Delays, layovers, and long flights drive us absolutely crazy. Why? Not just the fact those dig into our vacation time, but they give us horrible jet lag. If you’ve ever tried to enjoy your time after a long flight, you know your body only wants to see the inside of the hotel room to sleep. If you’d like to do more sightseeing and less napping, our friends at the University of Sydney and the airline Qantas found ways for you to fight the effects of jet lag if you have a long flight ahead of you.
They released the results of a new study, conducted during test flights for Qantas’ Project Sunrise Program, which will connect Sydney with London and New York when it begins operations in 2025.
Things took place on non-stop flights from New York and London to Sydney, Australia
Those flights to Australia are long, with the average service from New York to Sydney landing at 22 hours and 40 minutes — without any bumps. We know, our back hurts reading that, too.
The details of the study
- The study was done on the pilot, flight attendants, and passengers.
They thought of everyone, and whether you were part of the crew or a passenger, they wanted to know how these long flights affected you, and how to ease any discomfort.
- They monitored passengers’ pre-flight behaviors, in-flight routines, and post-flight feelings.
They didn’t only care about how you felt when you walked off the plane. The people in the study had to journal daily about how they felt the week before the flight, during the flight, and a whole two weeks after they landed.
- Everyone had to wear monitors.
It wasn’t like a scene out of The Matrix exactly. The people wore devices to track metrics like sleep and their general movements.
This all sounds cool and interesting, but it’s the final results we care about. How to get over jet lag is the name of the game, and here is how to do it.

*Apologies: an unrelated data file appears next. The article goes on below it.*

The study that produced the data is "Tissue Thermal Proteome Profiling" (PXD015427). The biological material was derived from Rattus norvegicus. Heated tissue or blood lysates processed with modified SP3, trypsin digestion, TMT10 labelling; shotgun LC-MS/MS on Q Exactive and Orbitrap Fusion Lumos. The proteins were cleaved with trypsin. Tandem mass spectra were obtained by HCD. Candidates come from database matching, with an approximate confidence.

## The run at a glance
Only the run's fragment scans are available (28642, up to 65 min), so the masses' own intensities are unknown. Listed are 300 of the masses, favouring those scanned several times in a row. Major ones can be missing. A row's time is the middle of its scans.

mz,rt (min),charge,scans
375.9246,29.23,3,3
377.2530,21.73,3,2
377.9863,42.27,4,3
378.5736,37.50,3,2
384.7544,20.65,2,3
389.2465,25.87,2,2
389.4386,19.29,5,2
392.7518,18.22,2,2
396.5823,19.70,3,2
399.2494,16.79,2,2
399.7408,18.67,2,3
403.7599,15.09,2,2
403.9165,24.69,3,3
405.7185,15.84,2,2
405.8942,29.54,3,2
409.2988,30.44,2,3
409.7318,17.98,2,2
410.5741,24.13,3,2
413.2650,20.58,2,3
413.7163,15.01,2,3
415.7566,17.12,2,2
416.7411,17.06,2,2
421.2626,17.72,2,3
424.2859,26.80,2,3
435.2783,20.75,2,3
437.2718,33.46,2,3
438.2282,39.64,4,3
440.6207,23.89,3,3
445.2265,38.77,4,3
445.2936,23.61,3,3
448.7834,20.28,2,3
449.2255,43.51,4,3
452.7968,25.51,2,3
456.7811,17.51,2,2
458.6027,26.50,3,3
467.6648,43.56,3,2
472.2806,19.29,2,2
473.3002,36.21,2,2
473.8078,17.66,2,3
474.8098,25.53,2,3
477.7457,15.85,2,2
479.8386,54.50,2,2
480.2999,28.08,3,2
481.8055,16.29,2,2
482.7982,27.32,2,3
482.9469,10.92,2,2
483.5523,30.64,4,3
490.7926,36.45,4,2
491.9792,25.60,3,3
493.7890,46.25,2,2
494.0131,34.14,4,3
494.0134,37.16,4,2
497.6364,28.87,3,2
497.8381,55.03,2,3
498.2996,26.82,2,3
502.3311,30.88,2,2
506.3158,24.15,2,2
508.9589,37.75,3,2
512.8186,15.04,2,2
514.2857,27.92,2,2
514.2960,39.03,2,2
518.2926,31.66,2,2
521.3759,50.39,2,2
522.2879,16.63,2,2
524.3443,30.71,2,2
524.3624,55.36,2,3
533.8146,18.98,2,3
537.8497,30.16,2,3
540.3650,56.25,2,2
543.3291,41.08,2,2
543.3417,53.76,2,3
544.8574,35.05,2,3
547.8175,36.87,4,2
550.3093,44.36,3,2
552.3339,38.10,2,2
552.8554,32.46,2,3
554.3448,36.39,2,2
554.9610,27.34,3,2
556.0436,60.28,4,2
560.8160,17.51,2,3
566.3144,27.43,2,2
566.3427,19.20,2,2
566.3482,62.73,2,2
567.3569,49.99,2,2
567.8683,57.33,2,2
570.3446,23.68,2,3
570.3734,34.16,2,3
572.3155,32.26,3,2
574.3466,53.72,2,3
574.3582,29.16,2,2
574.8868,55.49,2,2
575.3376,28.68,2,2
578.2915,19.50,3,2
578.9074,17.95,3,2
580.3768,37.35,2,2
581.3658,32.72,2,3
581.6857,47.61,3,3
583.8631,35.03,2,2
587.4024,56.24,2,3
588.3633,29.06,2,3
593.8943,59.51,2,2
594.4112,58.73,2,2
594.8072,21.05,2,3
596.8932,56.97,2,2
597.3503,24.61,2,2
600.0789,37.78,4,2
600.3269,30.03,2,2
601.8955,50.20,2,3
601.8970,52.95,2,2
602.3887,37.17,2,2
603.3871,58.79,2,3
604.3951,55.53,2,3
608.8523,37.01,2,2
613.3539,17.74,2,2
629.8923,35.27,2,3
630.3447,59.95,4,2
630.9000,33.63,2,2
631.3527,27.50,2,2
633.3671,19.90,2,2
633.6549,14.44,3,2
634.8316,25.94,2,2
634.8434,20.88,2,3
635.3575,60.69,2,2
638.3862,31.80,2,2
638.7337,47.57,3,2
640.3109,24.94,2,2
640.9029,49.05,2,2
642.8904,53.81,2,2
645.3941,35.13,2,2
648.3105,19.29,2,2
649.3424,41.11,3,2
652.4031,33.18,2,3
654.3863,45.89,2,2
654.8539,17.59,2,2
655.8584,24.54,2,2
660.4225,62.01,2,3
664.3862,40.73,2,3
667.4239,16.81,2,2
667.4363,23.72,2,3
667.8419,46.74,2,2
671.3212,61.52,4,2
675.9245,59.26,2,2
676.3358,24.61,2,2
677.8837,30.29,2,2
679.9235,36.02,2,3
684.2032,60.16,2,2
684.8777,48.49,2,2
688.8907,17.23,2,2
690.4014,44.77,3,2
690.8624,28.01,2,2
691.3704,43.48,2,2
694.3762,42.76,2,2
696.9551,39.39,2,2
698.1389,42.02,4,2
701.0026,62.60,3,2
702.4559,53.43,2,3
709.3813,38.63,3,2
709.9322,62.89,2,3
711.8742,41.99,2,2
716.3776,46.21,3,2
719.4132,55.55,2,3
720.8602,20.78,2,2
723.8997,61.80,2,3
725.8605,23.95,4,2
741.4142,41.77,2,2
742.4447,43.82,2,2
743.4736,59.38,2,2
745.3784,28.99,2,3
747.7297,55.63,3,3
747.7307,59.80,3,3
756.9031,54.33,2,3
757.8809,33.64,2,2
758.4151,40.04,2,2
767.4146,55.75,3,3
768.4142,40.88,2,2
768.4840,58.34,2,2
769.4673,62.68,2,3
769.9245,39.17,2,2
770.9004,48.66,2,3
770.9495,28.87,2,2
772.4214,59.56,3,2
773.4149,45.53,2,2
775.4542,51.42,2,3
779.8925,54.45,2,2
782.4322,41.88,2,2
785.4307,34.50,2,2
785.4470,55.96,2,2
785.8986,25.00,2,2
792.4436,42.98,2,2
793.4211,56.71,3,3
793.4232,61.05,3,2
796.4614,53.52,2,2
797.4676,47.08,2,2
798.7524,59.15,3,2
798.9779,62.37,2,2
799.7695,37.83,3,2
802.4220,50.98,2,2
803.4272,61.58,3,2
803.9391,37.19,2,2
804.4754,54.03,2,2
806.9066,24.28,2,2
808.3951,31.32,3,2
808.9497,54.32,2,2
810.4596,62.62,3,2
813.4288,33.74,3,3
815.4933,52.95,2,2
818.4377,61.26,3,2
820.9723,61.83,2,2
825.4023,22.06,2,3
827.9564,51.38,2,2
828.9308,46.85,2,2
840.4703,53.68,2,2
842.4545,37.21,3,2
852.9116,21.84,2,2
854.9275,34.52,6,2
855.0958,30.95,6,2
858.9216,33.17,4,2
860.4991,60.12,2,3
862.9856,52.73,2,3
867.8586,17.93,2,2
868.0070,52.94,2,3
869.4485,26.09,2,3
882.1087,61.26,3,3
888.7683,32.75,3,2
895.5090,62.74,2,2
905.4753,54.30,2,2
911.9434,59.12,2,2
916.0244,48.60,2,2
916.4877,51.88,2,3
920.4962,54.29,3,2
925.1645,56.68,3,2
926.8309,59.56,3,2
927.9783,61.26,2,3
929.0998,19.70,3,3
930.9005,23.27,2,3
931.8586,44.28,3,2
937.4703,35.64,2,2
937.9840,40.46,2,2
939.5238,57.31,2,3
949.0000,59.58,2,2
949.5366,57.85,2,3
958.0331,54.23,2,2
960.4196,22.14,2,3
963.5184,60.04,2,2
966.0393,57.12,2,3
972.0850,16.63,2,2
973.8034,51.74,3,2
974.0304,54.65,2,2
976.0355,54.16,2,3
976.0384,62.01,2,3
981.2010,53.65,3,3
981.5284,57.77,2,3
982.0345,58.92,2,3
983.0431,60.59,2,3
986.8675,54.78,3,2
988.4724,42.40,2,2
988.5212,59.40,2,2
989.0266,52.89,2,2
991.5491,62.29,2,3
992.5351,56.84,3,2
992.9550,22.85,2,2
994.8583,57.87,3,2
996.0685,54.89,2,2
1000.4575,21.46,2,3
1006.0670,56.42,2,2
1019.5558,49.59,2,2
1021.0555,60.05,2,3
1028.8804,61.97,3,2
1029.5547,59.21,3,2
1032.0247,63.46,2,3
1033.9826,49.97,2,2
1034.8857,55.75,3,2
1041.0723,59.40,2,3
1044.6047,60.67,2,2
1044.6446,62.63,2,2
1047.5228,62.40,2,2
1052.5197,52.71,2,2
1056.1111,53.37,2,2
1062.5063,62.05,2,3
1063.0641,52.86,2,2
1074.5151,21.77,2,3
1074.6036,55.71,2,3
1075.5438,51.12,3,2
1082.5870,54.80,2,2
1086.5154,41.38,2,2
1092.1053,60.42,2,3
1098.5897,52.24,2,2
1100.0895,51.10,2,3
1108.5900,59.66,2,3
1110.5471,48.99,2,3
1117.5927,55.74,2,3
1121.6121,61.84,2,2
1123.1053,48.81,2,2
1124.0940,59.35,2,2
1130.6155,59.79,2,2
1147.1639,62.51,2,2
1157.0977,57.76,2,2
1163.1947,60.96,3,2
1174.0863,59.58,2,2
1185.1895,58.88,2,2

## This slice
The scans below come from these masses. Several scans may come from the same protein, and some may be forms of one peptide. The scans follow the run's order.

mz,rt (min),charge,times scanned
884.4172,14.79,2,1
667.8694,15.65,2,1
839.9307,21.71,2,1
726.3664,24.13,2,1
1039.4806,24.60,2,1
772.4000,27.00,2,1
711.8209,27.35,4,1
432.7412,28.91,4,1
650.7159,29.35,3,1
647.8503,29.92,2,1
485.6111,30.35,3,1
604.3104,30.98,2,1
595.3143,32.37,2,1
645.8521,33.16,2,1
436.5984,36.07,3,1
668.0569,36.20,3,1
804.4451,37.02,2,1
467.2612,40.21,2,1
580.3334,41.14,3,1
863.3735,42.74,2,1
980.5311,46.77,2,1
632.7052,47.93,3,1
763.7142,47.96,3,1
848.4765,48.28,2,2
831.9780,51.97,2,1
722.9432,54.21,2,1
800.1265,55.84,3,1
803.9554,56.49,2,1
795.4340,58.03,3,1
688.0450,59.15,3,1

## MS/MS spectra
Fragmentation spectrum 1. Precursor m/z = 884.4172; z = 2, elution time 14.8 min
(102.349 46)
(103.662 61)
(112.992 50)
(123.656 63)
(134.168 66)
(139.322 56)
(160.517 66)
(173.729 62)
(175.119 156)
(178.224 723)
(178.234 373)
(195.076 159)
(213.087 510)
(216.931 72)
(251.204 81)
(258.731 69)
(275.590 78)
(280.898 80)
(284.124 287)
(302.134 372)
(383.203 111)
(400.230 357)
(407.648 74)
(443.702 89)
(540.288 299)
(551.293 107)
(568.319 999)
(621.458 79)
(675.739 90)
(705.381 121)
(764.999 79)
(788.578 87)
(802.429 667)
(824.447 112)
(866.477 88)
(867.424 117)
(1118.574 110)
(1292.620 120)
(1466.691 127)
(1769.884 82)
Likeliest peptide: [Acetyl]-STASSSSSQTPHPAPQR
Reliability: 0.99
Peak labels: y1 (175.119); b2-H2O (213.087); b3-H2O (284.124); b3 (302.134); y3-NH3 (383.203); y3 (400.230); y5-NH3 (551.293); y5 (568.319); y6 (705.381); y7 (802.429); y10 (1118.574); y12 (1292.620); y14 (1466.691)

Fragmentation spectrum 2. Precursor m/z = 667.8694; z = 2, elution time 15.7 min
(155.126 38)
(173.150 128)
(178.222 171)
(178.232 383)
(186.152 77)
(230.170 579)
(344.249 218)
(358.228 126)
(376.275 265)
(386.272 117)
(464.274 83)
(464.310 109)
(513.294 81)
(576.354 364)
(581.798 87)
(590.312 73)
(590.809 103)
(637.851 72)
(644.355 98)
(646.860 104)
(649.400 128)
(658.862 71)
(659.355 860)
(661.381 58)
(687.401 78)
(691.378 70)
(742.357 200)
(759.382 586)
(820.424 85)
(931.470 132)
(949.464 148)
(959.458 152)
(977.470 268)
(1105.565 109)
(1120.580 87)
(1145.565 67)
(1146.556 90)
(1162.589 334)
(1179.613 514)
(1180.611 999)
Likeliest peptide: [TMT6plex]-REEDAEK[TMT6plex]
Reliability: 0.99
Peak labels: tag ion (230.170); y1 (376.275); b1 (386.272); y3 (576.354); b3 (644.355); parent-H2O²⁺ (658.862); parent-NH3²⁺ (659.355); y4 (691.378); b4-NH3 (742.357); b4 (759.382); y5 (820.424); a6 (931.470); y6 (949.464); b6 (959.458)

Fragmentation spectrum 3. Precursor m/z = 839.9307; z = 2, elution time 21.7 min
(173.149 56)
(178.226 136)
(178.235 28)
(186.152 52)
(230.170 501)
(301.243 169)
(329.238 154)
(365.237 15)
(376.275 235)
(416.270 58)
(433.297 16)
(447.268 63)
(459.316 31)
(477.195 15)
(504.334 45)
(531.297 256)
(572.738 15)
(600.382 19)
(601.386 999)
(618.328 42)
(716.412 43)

Adjusted the time frame right away
- The crew set the tone for when the passengers would eat, sleep, and be allowed to move about the cabin.
Instead of being served dinner and put to bed, passengers were served lunch and kept awake with lighting. This helped them adjust to the time they would be flying into.
Fed them the good stuff
While chili and chocolate might not be the combo you would hope for, these two foods are beneficial for people on long flights. The chocolate we get, especially if it’s dark chocolate. We’re not so sure about the chili (but we’re willing to test it out). Items like fish and chicken paired with fast-acting carbohydrates, and comfort foods like soups and milk-based desserts, were served. (The idea was to produce more tryptophan, which anyone who has celebrated Thanksgiving knows can make you sleepy.)
Make sure everyone moves around
If you’ve had to hop on even a two-hour flight with a toddler, you know having to sit still is not the best. There were set times for everyone to exercise to help with the side effects of the long flight.
The final perks
The lasting benefits of all of this were that the passengers reported reduced jet lag after and better cognitive function in the two days after the flight. That means more vacation time for everyone and less time walking around like a zombie waiting to adjust.
Qantas is changing how we think and feel about these long-haul flights. With more research to be done, their 2025 goal of non-stop flights from New York to Sydney and London to Sydney could be the beginning of what air travel could look like in the future. And it includes a whole lot less jet lag.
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